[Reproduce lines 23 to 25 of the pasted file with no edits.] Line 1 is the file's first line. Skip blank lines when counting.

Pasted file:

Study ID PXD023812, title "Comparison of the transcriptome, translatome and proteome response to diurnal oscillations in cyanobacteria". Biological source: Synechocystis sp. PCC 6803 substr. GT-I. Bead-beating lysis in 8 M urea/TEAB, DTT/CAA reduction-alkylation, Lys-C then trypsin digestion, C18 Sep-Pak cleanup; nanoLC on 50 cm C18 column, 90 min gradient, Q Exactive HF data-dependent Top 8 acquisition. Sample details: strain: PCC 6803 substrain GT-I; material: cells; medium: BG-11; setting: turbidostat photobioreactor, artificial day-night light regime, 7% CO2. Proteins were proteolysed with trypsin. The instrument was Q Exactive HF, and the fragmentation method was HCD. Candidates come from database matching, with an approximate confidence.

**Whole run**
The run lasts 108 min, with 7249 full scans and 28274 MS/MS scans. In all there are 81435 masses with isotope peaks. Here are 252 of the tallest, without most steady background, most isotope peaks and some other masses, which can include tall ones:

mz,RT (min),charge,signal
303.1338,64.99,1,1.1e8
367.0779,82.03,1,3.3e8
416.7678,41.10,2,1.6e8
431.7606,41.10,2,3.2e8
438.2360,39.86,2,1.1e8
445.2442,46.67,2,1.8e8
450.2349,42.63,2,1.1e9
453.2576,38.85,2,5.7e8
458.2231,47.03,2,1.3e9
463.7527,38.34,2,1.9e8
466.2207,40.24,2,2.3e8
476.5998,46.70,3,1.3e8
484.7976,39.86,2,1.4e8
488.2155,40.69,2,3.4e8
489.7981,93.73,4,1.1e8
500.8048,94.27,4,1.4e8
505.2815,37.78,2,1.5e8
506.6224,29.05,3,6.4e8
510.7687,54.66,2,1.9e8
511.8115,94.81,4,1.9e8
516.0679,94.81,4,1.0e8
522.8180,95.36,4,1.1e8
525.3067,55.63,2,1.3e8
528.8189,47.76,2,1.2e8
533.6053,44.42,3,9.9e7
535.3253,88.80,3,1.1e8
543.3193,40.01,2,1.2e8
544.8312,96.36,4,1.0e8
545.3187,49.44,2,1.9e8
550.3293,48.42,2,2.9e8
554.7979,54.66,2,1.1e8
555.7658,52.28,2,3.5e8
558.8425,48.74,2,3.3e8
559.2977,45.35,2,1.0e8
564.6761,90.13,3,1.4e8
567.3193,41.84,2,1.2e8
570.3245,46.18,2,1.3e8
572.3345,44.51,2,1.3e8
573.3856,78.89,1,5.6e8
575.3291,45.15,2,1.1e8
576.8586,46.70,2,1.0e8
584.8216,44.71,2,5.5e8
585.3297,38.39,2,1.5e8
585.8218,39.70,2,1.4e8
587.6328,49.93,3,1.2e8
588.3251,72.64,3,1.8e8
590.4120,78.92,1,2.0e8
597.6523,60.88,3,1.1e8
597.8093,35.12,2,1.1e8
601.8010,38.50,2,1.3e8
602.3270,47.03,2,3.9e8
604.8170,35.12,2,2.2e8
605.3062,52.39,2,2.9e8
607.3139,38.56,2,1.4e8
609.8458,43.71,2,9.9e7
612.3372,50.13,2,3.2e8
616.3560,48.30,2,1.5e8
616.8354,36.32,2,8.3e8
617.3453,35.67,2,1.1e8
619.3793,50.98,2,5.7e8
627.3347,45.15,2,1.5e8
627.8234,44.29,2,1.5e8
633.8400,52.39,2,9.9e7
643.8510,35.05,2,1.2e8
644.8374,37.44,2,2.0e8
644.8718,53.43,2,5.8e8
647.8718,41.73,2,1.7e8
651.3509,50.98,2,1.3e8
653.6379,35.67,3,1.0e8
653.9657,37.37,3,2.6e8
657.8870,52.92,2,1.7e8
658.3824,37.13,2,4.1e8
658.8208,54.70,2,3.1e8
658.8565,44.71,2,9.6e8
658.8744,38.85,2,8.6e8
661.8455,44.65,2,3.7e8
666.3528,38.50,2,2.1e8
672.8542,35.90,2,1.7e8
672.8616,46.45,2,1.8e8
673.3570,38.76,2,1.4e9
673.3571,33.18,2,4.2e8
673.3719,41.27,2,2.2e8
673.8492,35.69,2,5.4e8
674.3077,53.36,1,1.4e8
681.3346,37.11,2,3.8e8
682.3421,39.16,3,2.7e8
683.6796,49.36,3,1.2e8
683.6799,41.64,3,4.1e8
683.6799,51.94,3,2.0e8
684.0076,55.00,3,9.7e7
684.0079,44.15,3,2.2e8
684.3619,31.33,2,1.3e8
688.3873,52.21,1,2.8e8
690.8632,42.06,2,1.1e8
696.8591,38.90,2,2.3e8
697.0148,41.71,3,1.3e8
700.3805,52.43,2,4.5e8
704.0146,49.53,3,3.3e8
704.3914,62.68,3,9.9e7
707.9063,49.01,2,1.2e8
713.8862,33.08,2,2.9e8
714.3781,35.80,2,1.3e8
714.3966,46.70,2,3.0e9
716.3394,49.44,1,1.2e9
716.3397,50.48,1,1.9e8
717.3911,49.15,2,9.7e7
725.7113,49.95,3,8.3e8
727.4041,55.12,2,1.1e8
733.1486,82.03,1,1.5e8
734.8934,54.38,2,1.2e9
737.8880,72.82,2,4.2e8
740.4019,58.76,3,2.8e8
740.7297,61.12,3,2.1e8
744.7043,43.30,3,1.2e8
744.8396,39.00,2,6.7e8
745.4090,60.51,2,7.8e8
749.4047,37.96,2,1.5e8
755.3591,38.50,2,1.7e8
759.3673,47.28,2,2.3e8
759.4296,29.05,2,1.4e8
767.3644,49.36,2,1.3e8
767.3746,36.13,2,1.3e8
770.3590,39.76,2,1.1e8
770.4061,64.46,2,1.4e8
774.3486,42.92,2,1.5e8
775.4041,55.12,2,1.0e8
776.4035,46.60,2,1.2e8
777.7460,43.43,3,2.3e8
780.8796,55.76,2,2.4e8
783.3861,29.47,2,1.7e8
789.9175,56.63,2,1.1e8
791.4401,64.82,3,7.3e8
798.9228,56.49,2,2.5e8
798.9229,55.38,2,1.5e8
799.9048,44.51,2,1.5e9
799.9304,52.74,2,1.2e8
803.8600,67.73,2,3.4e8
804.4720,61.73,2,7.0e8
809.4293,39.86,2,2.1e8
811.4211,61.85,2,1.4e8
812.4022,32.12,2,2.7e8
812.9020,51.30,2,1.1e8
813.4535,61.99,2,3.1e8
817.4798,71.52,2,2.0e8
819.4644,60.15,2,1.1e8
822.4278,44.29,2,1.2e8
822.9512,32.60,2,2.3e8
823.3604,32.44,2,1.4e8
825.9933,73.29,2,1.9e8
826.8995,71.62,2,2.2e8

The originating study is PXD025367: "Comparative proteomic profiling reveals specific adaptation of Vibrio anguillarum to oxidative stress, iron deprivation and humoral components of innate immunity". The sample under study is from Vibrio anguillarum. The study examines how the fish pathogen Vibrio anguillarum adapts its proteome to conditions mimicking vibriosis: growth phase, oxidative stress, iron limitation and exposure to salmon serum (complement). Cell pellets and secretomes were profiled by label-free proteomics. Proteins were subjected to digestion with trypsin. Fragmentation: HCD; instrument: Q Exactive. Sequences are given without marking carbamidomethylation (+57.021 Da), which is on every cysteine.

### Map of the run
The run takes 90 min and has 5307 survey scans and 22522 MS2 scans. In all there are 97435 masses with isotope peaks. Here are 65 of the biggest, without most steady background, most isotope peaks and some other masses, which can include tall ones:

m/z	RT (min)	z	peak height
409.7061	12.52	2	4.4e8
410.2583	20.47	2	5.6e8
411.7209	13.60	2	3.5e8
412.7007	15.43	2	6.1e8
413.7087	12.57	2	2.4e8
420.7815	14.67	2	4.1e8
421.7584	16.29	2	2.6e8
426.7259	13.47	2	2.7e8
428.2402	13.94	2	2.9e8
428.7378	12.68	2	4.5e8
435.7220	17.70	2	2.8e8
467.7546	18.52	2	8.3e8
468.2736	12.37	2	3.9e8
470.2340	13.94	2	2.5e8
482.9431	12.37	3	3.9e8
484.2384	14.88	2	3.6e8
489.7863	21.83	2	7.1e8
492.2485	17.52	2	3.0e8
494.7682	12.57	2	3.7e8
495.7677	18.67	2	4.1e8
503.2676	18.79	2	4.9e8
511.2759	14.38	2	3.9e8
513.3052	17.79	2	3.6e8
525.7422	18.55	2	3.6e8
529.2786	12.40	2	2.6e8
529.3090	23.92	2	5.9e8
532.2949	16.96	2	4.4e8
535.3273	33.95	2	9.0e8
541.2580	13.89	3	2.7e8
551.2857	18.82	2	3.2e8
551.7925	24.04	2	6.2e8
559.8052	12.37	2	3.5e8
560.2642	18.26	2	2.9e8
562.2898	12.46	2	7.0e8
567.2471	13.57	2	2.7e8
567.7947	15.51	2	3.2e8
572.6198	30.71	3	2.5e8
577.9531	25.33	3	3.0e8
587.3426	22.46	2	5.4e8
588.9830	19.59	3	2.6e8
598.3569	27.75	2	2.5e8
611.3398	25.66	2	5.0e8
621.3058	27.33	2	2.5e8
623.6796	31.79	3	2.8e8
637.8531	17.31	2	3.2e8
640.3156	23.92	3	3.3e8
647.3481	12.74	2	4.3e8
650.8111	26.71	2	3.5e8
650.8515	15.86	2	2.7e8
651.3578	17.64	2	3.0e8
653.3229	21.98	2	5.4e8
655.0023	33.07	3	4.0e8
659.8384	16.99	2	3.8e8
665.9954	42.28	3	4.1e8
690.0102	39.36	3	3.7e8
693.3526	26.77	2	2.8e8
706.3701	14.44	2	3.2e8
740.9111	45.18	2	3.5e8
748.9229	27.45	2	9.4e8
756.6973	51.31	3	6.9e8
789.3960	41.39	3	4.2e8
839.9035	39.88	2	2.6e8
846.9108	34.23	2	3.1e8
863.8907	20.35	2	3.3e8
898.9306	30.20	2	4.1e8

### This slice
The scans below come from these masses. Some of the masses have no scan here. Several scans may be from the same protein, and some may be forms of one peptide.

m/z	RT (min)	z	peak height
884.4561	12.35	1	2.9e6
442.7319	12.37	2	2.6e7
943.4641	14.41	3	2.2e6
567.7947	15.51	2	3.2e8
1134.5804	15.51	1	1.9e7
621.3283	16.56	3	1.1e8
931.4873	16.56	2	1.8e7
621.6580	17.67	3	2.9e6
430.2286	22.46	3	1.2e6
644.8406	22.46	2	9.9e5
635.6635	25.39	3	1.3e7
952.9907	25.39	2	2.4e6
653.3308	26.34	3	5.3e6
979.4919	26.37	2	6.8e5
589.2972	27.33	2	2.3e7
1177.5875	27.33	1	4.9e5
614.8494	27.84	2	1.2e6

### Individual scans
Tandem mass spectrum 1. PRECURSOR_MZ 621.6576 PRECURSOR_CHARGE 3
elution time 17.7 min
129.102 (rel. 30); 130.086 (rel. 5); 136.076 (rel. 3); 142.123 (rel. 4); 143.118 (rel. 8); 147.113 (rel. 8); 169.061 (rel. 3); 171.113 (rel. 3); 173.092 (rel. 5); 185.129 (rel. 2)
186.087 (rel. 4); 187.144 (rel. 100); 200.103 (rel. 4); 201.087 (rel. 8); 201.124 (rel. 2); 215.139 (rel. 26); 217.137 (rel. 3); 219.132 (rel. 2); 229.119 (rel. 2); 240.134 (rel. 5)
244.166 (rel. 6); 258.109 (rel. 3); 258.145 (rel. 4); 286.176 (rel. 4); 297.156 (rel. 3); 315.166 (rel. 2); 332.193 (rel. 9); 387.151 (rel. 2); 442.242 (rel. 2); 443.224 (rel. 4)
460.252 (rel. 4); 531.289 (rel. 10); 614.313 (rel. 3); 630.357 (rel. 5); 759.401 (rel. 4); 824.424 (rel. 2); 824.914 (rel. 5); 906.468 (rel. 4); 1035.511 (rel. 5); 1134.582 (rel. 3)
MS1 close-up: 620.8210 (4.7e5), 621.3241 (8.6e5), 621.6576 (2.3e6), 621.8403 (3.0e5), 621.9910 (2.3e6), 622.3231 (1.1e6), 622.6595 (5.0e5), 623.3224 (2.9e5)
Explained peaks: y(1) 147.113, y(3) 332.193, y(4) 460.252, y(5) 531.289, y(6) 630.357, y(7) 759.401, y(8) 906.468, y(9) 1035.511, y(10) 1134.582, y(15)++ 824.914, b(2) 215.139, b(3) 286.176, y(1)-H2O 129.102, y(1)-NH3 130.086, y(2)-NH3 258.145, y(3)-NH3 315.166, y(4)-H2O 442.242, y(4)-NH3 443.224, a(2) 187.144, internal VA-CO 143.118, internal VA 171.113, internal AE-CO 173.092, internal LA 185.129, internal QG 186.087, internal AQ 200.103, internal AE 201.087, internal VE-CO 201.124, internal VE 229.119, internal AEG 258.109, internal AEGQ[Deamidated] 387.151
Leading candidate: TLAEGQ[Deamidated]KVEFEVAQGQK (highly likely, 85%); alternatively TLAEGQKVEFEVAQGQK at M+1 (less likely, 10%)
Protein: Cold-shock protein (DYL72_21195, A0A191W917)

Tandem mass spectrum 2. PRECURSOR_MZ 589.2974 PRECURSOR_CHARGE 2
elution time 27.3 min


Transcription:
510.7687,54.66,2,1.9e8
511.8115,94.81,4,1.9e8
516.0679,94.81,4,1.0e8